From The Research Team
Watch Out Wednesdays
No threat facing businesses and individuals has grown quite like that of cyber threats. They appear in all forms, from phishing emails to exploited vulnerabilities in software.
Starting July 2020, this “Watch Out Wednesdays” blog will be updated weekly to include the latest vulnerabilities and large-scale hacks that you should Watch Out for. While this list is updated weekly, it does not contain a full list of vulnerabilities or hacks, the list will only contain the largest data breaches, hacks, and security vulnerabilities that have been released to the public.
Cisco Read-Only Path Traversal Vulnerability:
– Security Advisory released by Cisco for the actively exploited Read-Only Path Traversal vulnerability (CVE-2020-3452). This vulnerability is located in the interface of Adaptive Security Appliance (ASA) Software and Firepower Threat Defense (FTD) Software, researchers found over 85,000 ASA/FTD internet-accessible devices. If the vulnerability is exploited, a remote attacker will be able to read sensitive files on the device as well as carry-out directory traversal attacks. Read the Cisco Security Advisory here.
7.5m Records of Dave.com Users Leaked:
– Security breach of analytics platform Waydev, former partner of Dave.com, allows over 7.5 million Dave.com users personal data to be leaked. While Dave.com was notified of the breach in early July, user data was found on a website for hackers weeks later. Read more about the breach and release of data from the hackers here.
Orange Confirms Ransomware Attack:
– Orange, the fourth largest mobile phone operator in Europe, confirmed that the organization was a victim of a ransomware attack the night of July 4th. Nefilim, new ransomware actors, have claimed they are behind the attack that affected the business services division of the company. Read more about the Orange ransomware attack here.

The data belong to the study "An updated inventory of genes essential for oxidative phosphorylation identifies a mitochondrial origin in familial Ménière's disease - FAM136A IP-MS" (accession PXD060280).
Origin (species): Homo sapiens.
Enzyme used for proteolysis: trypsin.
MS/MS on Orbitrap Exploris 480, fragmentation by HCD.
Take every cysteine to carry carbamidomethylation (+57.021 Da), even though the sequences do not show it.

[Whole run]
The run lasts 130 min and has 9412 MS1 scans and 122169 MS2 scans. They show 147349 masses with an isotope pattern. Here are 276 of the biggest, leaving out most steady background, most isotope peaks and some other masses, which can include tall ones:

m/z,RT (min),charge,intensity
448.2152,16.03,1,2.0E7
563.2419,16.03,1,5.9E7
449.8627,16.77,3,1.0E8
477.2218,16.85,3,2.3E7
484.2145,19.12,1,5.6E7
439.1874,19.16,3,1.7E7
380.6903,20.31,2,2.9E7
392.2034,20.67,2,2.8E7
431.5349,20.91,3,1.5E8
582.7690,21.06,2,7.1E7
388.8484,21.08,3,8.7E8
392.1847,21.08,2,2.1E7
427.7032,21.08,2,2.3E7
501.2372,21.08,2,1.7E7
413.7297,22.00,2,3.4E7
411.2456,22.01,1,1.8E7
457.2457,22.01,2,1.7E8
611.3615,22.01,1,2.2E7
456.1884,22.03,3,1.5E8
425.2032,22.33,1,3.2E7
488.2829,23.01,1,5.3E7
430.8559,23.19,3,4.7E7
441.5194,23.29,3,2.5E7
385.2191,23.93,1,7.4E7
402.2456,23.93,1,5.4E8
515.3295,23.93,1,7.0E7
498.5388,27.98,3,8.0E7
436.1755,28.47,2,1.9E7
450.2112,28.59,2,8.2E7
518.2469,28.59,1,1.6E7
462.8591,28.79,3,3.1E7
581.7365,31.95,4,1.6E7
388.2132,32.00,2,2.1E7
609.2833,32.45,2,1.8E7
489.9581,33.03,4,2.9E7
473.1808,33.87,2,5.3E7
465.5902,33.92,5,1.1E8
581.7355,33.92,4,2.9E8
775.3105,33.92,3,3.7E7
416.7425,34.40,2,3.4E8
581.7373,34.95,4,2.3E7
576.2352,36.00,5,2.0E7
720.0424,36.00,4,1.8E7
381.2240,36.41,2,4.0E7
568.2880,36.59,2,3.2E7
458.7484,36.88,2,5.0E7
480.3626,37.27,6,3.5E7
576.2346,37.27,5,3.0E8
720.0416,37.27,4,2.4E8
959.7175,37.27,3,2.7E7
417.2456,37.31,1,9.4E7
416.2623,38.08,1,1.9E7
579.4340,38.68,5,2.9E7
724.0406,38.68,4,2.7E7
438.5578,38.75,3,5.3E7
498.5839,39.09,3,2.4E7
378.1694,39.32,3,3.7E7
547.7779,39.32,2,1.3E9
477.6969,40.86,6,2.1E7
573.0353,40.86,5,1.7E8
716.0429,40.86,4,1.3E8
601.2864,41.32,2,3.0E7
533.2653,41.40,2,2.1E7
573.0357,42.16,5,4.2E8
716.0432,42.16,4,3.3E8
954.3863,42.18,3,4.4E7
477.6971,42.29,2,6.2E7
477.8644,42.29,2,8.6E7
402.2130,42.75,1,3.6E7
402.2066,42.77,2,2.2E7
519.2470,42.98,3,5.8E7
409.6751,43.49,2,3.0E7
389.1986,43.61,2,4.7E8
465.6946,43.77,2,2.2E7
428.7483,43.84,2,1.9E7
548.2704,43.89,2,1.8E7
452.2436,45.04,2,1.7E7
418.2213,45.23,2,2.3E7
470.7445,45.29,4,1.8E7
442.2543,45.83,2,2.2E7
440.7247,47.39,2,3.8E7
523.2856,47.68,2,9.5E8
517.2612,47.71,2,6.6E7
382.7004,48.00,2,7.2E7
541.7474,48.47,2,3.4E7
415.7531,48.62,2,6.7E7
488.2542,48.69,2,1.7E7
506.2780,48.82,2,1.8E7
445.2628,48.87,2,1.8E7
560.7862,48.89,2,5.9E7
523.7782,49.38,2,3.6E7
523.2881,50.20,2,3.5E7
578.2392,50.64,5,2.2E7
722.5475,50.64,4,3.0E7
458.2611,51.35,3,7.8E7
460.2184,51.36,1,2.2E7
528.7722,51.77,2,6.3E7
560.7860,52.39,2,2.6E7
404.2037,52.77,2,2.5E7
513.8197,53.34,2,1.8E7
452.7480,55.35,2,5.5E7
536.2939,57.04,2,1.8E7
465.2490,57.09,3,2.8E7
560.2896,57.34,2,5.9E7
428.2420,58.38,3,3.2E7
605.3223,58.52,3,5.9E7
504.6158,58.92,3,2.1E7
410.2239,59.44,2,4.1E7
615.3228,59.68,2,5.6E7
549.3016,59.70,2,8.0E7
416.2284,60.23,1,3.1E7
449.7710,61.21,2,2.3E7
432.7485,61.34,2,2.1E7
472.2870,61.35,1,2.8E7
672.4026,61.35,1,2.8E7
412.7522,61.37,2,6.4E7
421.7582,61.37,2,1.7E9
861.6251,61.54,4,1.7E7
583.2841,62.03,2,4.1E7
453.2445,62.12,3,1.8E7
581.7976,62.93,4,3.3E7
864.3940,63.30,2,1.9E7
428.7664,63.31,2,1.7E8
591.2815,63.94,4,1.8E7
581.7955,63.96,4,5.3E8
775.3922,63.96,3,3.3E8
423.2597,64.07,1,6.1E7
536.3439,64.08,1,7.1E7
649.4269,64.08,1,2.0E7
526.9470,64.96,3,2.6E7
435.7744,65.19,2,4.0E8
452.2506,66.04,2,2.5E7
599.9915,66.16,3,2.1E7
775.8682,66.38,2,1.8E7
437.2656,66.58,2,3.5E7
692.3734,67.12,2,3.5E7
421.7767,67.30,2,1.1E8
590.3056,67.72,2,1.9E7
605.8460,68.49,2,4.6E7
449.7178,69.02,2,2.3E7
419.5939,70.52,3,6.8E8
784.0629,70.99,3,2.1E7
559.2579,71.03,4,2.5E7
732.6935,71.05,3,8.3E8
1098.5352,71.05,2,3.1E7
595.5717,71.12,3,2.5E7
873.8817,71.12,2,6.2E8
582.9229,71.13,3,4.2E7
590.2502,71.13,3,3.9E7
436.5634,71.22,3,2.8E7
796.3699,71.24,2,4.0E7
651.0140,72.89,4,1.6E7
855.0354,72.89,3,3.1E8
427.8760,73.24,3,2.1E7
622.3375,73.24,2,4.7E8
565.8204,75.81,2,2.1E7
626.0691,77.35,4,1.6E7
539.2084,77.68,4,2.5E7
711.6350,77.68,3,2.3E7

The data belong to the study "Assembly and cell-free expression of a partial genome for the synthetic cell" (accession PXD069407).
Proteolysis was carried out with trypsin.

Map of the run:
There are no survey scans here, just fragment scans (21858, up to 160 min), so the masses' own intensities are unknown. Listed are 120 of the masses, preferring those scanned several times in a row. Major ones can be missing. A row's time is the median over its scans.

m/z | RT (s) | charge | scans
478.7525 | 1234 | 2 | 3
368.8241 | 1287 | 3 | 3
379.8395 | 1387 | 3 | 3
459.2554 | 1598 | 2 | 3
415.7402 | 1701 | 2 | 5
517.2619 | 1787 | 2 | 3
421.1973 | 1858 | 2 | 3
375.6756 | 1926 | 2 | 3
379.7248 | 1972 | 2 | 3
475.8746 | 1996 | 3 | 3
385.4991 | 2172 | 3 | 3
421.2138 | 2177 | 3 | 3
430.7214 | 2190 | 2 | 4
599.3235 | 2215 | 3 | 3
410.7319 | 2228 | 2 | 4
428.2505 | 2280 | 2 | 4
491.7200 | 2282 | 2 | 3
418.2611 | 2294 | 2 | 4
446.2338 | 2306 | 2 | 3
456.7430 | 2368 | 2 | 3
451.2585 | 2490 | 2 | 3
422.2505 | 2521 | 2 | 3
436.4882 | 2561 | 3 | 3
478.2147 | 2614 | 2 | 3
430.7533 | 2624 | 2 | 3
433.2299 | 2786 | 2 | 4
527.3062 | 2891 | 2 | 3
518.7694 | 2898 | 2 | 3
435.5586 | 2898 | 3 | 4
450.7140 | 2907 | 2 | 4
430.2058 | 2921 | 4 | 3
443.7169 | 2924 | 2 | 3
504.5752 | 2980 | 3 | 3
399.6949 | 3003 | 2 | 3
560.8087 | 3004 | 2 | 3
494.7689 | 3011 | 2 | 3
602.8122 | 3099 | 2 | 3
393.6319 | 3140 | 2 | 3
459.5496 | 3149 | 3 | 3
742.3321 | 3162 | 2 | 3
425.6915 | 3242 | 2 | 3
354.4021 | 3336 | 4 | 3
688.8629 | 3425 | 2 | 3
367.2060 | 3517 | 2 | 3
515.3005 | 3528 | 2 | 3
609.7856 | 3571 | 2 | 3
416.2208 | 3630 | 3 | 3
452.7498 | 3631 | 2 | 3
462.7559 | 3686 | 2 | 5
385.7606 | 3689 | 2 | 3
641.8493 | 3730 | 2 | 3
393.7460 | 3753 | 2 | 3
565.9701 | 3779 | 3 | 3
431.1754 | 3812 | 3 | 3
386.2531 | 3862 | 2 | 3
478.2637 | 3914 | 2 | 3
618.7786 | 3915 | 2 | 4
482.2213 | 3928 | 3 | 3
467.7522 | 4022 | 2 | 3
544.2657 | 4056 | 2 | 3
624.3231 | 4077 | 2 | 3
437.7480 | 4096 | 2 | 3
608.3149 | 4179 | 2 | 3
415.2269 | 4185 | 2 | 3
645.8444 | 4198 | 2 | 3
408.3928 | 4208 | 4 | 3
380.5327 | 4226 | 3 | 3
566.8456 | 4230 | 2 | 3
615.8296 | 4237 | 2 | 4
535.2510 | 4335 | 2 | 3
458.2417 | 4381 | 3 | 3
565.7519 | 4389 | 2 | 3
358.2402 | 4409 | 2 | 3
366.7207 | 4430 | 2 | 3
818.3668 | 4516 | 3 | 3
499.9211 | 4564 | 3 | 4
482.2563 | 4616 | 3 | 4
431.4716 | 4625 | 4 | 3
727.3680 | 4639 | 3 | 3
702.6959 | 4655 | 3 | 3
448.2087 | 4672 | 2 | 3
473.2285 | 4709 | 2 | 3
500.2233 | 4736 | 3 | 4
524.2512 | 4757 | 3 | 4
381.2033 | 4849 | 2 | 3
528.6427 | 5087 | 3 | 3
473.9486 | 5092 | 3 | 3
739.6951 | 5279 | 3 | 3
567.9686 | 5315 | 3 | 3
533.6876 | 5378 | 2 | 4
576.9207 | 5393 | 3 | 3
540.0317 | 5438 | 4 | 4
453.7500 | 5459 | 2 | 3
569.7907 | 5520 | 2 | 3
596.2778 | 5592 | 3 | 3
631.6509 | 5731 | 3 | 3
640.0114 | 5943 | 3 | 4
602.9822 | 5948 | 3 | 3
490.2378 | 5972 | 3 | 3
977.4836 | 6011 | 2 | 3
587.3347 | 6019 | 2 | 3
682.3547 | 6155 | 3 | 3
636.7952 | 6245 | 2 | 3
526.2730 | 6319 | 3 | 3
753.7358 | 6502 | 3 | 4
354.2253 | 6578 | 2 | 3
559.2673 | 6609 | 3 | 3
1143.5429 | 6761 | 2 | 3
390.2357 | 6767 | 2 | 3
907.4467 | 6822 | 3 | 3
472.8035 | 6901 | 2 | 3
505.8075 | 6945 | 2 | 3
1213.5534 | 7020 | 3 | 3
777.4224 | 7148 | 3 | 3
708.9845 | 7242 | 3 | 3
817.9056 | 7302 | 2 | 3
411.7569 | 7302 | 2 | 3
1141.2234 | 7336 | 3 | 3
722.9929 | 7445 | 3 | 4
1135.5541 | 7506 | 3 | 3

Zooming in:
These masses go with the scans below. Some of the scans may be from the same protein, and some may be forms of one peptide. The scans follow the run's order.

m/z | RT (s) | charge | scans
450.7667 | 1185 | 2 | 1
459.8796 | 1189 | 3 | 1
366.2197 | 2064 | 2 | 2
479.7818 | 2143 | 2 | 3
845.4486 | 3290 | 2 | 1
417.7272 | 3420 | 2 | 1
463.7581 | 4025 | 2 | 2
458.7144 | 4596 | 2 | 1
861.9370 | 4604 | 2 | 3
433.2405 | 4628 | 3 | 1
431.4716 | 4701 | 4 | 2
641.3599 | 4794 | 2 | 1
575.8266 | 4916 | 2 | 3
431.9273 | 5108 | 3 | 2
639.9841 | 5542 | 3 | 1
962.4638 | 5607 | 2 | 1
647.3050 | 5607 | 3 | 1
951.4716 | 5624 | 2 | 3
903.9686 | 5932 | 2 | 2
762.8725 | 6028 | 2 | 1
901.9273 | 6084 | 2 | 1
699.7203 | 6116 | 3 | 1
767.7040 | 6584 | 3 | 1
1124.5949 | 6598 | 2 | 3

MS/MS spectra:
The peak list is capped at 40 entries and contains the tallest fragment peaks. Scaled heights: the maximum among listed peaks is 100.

GRUB2 Vulnerabilities for Linux & Windows Systems:
– Multiptle vulnerabilities affecting billions of devices that run on Windows or Linux; including laptops, servers, workstations, and even IoT devices. If this vulnerability was to be exploited it would allow the operating systems booting system to be compromised to carry out arbitrary code. As of Aug 5th, patches have been released to secured the vulnerability but booting issues remain after the patch has been utilized. Learn more about the patching issues here.
Garmin Hit with Ransomware:
– Garmin suffered a global outage on their website Garmin.com, Garmin Connect product, as well as navigation and flight plan services for aircraft nav systems. Early reports also say their phone systems, email, and chat applications were also affected. After suffering for two days of outages and much speculation from their customers, media, and global cyber community, Garmin was hit with a $10m Ransom. This confirms many suspicions that the company was hit with the WastedLocker ransomware. As of July 27th, Garmin.com has a note at the top of the site mentioning the outage and inability to communicate with customers, though articles say Garmin is in the final stages of recovery. Follow the latest in the Garmin ransomware attack here.